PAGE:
And arguably, humankind does the least damage while hitting the sack. Arlo Guthrie has said that he prefers a sleeping president. After all, who can you bomb while you’re sawing logs? On a smaller scale, I know I do the world no favors when I am sleep-deprived. Even a few missed hours on a single night, and I’m beastly. This is why statistics on the ever-decreasing average nightly conk-out time of American citizens so alarms me. People of the nation, save yourselves and the world. Hear my impassioned cry for more sleep: (yawns)

Sleep makes wakefulness beautiful, or at least bearable. In these dark days, sleep is even more a confidant, a lover, a land to be explored.  So good morning. I hope it was lovely. And, in not so long – good night.

Frank Little’s flowers

Mountain View Cemetery, Butte, Montana. Bordered by a highway, a Super WalMart and the Bert Mooney International Airport. The front acres are groomed, discrete and squared, but the back field sighs on and on, dry and thatchy, to the barb-wire fence at the rear edge. Wild grasses stretch tall and thick there; in the hot wind they are a blowing curtain, veiling and blurring in the shadows of the hazy mountains. Families clump near the entrance, shapes on a silky lawn watered a comforting green. But in the back, an animal slinks across the path, then another: small and red, untame. Two fox pass through their hole beneath the fence, from one secret place to another.

There are graves among the tall grasses, unkempt and abandoned. The graves of a generation who no longer have families to fret over their final property. These acres are for meandering, not paying attention, for considering death on a distant, impersonal level. But stop. Amid the anonymous drought, one completely trimmed, decorated, beloved grave. It rises like a parade float from the earth, hung with red, pink, blue, and yellow silk flowers, a candle with much wax left to burn, a little flag or two.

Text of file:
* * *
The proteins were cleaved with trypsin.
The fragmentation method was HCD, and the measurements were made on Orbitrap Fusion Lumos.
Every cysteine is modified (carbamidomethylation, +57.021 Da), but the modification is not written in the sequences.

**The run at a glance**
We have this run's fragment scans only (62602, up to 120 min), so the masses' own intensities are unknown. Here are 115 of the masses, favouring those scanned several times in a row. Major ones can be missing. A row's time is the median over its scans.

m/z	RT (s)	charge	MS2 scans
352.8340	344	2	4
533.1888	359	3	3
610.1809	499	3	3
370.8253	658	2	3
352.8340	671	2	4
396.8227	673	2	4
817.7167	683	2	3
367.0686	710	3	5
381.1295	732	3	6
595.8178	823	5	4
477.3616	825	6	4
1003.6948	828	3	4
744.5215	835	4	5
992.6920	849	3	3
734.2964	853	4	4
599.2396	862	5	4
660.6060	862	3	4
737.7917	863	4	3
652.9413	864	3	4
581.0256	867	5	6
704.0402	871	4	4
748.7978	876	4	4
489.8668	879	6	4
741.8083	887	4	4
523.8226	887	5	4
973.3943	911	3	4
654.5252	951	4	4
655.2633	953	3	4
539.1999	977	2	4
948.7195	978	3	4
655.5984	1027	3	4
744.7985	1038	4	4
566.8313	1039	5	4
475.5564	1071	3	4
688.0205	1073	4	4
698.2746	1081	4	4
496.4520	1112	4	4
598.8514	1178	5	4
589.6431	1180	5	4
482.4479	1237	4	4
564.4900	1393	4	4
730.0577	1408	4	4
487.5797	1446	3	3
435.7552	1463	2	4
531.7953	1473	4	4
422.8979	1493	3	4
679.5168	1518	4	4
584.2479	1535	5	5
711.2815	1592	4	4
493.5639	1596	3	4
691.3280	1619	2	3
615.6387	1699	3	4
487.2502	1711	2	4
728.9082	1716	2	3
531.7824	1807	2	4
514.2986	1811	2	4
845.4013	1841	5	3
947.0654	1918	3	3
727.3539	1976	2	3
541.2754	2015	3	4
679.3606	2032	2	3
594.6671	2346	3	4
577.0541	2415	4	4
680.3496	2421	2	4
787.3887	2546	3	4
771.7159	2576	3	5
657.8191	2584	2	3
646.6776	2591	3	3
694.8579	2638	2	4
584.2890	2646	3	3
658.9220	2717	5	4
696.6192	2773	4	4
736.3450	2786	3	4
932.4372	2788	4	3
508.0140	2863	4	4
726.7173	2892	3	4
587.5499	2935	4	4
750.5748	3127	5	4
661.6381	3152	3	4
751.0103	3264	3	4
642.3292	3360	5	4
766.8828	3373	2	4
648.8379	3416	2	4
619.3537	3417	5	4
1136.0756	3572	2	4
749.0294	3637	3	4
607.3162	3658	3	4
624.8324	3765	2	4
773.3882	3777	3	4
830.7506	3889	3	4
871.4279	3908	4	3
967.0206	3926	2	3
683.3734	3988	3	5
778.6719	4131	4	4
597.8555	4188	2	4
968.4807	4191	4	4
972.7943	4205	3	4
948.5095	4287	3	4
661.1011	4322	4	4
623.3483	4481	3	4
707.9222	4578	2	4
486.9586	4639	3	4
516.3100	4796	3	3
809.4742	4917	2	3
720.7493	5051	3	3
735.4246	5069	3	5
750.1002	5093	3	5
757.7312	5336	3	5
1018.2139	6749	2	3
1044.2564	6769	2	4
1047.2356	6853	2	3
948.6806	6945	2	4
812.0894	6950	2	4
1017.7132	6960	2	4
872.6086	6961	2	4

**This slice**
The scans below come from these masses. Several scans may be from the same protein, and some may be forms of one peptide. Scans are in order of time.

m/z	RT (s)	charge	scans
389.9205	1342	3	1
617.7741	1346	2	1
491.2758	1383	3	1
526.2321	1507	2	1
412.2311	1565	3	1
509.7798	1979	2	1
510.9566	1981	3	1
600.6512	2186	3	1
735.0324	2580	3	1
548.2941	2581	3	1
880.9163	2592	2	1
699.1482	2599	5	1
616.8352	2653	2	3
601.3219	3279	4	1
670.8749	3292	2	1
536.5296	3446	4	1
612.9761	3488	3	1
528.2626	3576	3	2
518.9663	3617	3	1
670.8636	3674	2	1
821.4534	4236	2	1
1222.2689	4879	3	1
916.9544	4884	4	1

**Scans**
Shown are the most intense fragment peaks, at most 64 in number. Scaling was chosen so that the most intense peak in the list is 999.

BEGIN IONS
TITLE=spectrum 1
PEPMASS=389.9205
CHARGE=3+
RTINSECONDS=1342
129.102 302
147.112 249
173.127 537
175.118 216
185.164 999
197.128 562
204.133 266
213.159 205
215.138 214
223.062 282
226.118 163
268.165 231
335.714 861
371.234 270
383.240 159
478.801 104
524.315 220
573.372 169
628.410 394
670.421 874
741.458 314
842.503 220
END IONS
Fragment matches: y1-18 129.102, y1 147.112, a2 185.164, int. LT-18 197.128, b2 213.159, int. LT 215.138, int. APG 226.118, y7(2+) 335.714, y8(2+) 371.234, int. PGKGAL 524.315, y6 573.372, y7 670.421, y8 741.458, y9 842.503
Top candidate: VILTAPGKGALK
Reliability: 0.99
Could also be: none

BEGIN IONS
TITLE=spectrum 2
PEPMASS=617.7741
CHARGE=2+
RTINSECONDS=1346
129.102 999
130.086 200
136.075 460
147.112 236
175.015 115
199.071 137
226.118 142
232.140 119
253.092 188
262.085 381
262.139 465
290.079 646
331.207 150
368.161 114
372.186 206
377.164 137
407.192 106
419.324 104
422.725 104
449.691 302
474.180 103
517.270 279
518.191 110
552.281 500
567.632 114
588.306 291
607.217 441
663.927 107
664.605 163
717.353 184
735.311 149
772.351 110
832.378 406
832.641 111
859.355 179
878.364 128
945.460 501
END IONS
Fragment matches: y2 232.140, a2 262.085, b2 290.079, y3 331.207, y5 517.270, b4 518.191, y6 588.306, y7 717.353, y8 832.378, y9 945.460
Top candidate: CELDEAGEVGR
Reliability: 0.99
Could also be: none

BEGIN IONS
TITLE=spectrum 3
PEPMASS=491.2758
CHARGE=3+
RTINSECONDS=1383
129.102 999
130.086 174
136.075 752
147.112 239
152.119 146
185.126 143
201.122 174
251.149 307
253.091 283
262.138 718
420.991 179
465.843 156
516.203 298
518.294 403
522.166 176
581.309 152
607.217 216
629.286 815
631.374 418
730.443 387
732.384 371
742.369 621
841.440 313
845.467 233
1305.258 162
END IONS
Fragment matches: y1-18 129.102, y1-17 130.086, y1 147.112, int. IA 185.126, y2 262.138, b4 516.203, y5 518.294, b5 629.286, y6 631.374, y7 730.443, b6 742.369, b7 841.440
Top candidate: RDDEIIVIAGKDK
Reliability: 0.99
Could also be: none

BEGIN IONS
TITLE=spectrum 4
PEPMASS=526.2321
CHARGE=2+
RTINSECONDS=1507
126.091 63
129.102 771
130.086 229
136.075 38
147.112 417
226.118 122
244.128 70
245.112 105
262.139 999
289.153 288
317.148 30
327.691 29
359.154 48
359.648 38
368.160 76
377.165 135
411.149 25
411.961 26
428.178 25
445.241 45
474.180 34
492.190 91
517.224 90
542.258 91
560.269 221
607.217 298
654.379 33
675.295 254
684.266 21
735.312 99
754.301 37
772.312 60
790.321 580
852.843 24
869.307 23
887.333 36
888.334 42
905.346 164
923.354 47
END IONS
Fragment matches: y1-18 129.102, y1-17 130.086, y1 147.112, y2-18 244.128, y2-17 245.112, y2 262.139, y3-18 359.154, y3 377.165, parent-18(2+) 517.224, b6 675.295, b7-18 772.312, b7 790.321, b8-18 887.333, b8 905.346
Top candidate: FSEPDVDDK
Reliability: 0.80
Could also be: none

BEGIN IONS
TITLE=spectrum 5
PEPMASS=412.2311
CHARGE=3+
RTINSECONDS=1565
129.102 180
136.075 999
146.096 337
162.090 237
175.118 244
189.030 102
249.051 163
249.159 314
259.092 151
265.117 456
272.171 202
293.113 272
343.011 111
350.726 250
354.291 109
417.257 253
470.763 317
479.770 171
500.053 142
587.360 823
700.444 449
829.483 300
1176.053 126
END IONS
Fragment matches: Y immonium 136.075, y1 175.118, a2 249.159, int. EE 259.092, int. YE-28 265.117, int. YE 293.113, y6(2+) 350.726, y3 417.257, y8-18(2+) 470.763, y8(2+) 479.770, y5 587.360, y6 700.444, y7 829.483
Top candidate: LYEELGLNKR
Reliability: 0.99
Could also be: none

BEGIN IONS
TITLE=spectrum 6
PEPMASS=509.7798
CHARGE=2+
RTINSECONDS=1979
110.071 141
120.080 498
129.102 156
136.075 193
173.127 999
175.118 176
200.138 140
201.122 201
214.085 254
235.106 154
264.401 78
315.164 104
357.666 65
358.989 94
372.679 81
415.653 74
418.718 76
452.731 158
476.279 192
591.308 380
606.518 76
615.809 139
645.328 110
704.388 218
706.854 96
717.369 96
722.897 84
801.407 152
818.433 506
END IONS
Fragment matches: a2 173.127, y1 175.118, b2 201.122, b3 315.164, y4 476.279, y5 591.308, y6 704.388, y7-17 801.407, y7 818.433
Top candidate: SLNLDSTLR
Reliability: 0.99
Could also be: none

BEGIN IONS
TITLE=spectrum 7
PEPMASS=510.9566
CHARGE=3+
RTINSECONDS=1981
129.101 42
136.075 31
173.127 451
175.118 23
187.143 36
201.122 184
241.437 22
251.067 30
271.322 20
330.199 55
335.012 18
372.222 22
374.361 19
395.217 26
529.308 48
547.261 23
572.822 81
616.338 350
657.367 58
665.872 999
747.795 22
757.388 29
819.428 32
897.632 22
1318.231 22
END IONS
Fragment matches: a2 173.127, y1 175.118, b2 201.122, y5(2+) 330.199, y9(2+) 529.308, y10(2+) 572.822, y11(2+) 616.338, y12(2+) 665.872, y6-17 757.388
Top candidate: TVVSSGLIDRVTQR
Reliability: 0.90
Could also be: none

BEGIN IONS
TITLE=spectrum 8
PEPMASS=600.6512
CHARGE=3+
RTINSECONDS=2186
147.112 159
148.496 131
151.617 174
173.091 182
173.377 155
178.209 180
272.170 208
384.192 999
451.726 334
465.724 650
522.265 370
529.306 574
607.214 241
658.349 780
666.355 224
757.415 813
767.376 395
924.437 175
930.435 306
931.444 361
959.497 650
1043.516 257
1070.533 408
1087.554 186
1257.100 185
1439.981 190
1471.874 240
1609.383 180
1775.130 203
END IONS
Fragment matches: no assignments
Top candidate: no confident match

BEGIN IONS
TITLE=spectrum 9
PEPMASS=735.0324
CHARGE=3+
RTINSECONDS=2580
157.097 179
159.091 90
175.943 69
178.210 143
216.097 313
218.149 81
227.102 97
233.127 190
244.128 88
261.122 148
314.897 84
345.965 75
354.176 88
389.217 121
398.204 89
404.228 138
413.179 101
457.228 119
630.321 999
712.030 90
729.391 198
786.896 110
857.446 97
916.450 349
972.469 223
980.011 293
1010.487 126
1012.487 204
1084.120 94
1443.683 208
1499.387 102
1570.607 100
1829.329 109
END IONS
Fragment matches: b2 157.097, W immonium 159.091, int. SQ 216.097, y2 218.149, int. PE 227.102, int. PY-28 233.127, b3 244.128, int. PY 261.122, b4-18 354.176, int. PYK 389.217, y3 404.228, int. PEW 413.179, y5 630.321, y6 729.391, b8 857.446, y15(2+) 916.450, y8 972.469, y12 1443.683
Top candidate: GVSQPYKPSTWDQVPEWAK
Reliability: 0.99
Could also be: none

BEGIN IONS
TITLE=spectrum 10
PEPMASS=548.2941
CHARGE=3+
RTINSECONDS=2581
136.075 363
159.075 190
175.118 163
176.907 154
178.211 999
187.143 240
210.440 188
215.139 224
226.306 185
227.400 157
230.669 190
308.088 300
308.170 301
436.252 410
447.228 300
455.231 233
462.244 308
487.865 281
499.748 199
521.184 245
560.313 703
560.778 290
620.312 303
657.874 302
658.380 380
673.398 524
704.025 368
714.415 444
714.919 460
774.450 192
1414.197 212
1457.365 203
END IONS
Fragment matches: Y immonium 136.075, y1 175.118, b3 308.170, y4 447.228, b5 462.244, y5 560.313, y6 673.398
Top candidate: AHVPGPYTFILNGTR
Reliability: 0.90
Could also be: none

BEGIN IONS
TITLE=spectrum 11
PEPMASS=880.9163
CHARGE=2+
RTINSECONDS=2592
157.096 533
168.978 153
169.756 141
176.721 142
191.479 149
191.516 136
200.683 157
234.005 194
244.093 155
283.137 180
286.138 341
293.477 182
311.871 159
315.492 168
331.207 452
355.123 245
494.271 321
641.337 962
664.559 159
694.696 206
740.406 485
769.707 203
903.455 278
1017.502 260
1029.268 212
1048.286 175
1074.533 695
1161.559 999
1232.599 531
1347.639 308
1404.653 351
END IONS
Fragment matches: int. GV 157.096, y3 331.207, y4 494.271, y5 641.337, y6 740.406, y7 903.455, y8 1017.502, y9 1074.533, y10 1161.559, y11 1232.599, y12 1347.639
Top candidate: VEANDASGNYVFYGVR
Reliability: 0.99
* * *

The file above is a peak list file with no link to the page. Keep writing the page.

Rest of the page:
1879 – 1917

The only long-gone to be remembered, ninety-three years after death by abduction and hanging, on the edge of town, over a railroad trestle, his murderers never pursued. Among the eclipsing grasses and the foxes stealing memory, this man is still pushing rebel daisies.

Yes, No

The daycare’s philosophy is never to say no to a child. You can give options, but you can’t say no. As in, “Caligulina, would you like a graham cracker, or a ride on the swings, or a bunny to pat? Those are your choices. Besides, a butter knife is too dull for stabbing effectively, OK, honey?”

Perhaps it’s regressive, but sometimes, dear humans, the answer is no. No, you can’t run in the street. No, the earthquake is not just. No, you can’t be eighteen forever, even if you dress like you can. The ultimate no is the end of it all. The grown-up philosophy to the Daycare of Yes is the theology of Nothing Really Dies. It’s true, energy continues, transformed but eternal, a beautiful unfolding chain. But you and me? There won’t be any you and me anymore. Sorry, but no.

Still, there are options. Even in the wilds of no, there are trails through the sharp sedges and along the sheer cliffs. You can tiptoe and take notes, smell the breeze and look for other animals in your predicament. You can drink deeply from the spring and see what you become. You can run as hard as you can and see where you fall. Or you can stand in one place with your eyes shut and hum and pretend you are in Disneyland, or Schenectady, or the Daycare of Yes.

So what’ll it be?

Say yes to no.


“Hope you feel better soon,” I tell Imma, handing her a receipt as she leaves. The next lady in line, inches away from releasing her purse onto the counter, suddenly frees herself from gravity and sucks her possessions and facial features upward. She leans away, but hisses with the air of someone leaning in: “Does she have The Flu?

“Oh no, just a sore throat I think,” I reply, from within a mask of cheer.

“Oo. Ooo,” she coos, peering at the counter as she would a fresh grave. “I’m a huge germophobe. I think I don’t want to set anything down here.”